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9 Reasons to Complete a Security Risk Assessment

Posted December 09, 2014 by Lynn Brown

What is the level of document security in your business?

Whether or not you have all the answers, completing a security risk assessment will identify the vulnerable areas and risky office procedures that increase the risk of a security breach.  

Here are 9 reasons why your company needs to do a security risk assessment regularly:  

  1. Privacy Laws. Protecting confidential information is the law, and a company that doesn’t comply could face state and federal fines and other penalties. Watch this video about different privacy laws.
  2. Risk. Research shows that businesses of all sizes and all industries are at risk for a data security breach caused by either some kind of external attack or an insider threat or error.   
  3. Cost. Data breaches cost a lot of money. According to Shred-it’s 2014 Information Security Tracker, the average U.S. data breach cost $5.85 million including $3.3 million in lost business.
  4. Housekeeping. There continues to be document management issues in the workplace. For example, many workplaces still have open recycling bins. To reduce the risk of an information security breach, replace them with locked containers and secure document destruction. Also, a document retention schedule including secure shredding services is recommended for all confidential information. Introduce a Shred-all Policy so all documents that are no longer needed are securely destroyed. 
  5. Risk Management. The 2014 Cost of Data Breach Study showed the three root causes of data breaches are malicious or criminal attacks, system glitches, and human errors. But other issues need to be addressed. For example, the growing mobile workforce has created its own risk factors. The Visual Data Breach Risk Assessment Study showed that 67% of employees expose sensitive data outside the workplace. But 70% of working professionals said their company had no explicit policy on working in public places.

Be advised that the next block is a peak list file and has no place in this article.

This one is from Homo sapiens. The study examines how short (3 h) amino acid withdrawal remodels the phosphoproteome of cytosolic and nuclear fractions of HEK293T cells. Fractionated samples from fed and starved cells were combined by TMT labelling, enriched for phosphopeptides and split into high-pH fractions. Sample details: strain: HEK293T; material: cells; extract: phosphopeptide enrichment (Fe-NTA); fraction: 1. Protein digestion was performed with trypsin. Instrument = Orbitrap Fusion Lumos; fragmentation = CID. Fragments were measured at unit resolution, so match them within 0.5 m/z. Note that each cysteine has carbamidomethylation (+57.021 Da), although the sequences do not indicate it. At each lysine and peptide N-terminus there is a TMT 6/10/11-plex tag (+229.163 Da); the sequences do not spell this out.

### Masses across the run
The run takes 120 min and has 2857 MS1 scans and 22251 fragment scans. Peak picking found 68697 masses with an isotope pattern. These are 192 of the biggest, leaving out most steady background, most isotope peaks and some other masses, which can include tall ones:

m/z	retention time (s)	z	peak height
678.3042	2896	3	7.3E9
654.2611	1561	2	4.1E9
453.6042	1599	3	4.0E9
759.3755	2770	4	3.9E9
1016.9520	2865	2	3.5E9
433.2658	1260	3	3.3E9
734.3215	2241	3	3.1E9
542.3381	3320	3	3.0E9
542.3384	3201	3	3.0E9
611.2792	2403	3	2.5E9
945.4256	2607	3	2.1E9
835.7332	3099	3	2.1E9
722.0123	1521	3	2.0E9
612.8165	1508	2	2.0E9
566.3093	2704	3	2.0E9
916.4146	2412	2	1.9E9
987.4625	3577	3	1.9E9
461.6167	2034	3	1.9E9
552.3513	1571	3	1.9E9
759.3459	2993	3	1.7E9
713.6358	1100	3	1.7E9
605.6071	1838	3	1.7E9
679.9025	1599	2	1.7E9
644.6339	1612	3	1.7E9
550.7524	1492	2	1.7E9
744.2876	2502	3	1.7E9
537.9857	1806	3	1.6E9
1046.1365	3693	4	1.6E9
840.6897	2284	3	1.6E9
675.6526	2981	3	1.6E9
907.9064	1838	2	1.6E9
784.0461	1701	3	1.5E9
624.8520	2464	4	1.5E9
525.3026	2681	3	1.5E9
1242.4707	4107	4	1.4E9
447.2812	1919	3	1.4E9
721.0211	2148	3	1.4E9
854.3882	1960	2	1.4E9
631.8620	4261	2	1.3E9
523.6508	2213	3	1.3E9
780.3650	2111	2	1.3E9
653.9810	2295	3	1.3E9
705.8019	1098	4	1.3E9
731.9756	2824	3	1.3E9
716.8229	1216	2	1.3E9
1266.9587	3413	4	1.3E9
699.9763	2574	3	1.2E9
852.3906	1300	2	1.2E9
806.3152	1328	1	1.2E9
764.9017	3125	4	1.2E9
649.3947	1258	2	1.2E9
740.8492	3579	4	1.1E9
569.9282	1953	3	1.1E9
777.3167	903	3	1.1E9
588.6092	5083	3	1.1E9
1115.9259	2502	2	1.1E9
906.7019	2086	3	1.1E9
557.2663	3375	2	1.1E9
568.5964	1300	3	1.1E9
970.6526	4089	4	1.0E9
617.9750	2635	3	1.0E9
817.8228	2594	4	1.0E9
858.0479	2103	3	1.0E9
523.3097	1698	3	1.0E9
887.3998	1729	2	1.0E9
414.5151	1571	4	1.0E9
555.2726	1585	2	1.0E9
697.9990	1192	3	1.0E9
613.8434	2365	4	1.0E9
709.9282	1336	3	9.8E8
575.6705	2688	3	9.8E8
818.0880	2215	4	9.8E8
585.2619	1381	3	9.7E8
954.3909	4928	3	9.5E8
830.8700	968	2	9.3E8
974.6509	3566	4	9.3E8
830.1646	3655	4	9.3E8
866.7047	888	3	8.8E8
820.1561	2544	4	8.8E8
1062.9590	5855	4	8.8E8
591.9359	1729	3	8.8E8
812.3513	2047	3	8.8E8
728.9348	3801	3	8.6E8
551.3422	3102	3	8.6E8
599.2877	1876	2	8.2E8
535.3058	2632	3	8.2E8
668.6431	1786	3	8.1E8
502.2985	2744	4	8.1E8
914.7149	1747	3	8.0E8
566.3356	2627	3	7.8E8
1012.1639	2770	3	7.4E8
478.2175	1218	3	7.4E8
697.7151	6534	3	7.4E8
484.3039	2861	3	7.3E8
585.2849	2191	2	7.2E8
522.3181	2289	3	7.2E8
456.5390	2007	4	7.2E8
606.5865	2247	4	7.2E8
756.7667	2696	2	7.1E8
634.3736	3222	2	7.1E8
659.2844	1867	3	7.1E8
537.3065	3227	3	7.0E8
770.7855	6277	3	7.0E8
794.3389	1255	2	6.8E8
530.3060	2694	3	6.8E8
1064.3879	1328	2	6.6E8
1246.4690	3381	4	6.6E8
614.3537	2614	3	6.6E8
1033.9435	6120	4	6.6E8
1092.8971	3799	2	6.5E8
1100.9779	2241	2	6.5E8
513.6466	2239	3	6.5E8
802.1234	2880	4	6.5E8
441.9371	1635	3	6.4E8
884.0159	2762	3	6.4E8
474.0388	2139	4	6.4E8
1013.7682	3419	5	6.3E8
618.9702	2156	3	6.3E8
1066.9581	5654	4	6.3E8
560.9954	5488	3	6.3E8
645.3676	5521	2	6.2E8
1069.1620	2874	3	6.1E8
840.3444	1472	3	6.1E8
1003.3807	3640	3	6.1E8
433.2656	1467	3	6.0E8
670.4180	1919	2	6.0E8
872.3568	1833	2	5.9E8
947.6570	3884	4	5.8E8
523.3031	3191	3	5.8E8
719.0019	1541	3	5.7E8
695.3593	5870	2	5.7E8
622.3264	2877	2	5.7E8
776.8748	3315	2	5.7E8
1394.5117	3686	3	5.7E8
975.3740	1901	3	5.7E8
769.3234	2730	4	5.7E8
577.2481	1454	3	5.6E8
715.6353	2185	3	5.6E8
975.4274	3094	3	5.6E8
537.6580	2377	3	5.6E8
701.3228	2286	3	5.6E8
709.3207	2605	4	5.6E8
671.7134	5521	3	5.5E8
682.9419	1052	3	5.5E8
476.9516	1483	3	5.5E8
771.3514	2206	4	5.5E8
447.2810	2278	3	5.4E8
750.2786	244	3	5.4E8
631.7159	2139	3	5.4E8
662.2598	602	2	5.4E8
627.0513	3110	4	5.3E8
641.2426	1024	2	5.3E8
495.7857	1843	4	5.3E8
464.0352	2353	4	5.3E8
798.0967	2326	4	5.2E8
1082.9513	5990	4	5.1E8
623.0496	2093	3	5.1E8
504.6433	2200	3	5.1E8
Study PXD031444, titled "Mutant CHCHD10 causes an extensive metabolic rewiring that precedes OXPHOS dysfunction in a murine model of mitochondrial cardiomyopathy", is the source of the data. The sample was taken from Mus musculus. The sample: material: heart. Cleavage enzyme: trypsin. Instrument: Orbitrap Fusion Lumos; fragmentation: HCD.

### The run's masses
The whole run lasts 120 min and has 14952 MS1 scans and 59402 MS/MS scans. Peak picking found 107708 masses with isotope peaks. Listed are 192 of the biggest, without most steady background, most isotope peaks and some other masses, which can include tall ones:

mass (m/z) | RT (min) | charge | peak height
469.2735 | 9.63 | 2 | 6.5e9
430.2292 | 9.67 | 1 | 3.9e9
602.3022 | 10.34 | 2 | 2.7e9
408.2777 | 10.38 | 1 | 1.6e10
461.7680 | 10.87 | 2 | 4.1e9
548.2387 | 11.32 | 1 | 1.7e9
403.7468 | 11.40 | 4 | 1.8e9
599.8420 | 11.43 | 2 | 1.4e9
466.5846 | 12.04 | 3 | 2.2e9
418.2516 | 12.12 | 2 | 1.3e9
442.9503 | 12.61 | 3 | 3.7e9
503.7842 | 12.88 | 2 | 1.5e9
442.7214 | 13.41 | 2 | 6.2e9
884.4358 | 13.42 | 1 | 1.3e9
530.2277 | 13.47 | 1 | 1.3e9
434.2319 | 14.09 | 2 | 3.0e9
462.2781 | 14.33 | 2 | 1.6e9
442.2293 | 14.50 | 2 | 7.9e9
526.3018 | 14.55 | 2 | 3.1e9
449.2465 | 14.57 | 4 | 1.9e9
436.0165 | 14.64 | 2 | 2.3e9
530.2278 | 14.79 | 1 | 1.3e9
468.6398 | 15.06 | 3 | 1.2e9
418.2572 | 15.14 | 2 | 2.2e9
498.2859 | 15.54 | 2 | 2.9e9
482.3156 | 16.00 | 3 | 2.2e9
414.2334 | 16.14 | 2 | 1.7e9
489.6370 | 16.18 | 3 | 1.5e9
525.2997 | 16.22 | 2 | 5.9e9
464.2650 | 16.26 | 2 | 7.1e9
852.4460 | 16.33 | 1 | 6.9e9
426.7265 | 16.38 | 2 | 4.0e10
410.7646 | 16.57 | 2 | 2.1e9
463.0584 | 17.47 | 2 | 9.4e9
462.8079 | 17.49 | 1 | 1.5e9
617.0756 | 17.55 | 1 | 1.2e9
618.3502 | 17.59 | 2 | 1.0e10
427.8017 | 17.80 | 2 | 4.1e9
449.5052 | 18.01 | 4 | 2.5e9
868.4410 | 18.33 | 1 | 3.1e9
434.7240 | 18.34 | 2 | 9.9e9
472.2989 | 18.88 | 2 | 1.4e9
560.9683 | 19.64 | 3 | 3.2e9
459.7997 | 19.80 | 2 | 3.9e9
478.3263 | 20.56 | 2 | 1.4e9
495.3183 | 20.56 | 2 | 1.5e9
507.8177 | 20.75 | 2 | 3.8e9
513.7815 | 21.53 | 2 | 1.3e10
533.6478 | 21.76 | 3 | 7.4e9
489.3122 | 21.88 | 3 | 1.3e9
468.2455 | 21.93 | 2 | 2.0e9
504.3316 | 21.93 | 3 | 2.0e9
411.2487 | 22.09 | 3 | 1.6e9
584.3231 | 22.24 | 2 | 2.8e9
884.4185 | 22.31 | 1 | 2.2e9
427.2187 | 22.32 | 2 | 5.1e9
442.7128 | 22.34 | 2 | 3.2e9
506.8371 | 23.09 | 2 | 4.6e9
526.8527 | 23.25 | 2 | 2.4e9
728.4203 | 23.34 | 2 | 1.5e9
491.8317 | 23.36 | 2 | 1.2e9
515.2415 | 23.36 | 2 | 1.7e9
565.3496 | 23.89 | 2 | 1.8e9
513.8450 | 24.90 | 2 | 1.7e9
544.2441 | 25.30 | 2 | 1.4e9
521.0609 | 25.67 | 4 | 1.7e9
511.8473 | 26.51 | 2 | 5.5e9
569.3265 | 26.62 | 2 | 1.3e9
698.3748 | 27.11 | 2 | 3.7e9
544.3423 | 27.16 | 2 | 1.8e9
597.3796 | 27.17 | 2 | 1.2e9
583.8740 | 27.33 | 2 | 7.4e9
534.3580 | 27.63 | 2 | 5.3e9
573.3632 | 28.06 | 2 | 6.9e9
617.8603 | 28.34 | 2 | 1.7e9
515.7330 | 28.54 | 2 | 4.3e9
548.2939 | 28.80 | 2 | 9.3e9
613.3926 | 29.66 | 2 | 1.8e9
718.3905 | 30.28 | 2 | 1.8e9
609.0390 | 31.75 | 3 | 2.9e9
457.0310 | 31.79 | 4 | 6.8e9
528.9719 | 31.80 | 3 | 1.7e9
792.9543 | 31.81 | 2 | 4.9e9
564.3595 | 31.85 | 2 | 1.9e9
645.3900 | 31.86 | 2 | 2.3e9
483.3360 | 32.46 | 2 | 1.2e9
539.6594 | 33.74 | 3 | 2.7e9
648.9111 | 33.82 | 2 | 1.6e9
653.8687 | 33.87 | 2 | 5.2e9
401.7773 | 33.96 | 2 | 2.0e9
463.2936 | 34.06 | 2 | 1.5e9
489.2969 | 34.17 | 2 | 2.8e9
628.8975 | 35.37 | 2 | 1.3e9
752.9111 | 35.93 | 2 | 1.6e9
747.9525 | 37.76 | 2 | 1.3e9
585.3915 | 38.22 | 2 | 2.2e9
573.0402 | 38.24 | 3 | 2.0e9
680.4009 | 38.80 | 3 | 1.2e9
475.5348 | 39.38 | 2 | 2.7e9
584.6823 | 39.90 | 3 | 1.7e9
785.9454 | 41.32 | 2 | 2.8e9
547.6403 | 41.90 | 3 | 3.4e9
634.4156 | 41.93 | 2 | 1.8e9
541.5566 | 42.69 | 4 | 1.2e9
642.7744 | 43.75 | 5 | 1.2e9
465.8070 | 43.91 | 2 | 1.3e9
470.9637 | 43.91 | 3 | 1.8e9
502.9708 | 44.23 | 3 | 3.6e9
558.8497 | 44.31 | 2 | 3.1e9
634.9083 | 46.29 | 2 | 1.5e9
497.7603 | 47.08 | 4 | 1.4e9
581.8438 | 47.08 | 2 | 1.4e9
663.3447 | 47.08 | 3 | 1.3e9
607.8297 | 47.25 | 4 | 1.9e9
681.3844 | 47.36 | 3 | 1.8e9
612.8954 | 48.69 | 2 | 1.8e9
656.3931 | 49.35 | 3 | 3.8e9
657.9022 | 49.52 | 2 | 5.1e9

6. Employees. The workforce has such an important role to play in information security. Staff should be trained in the importance of security, how to spot the signs of an attack, and what to do when they see something suspicious, advises the 2014 Data Breach Investigations Report. For example, when data is no longer needed, it should be securely shredded and then recycled by a paper shredding service.
  7. Reputation Management. A data breach can cause major damage to an organization’s reputation. In fact research shows that reputation and the loss of customer loyalty does the most damage to the bottom line. Following a breach, companies must invest heavily to save their brand image and to get new customers, according to 2014 Cost of Data Breach.  
  8. Be Proactive.  Rather than wait for an information breach to occur, it’s important today to know what you’re dealing with and to put recommended safeguards in place. The Cost of Data Breach study showed that a strong security posture results in the greatest decrease in the cost of data breach.
  9. Awareness.  Awareness really is the first step towards addressing and improving information security best practices. Here is a DIY security risk assessment to determine the level of document security in your workplace. 

What are the five most vulnerable areas for data breaches in an office? Check out this information security checklist to find out. 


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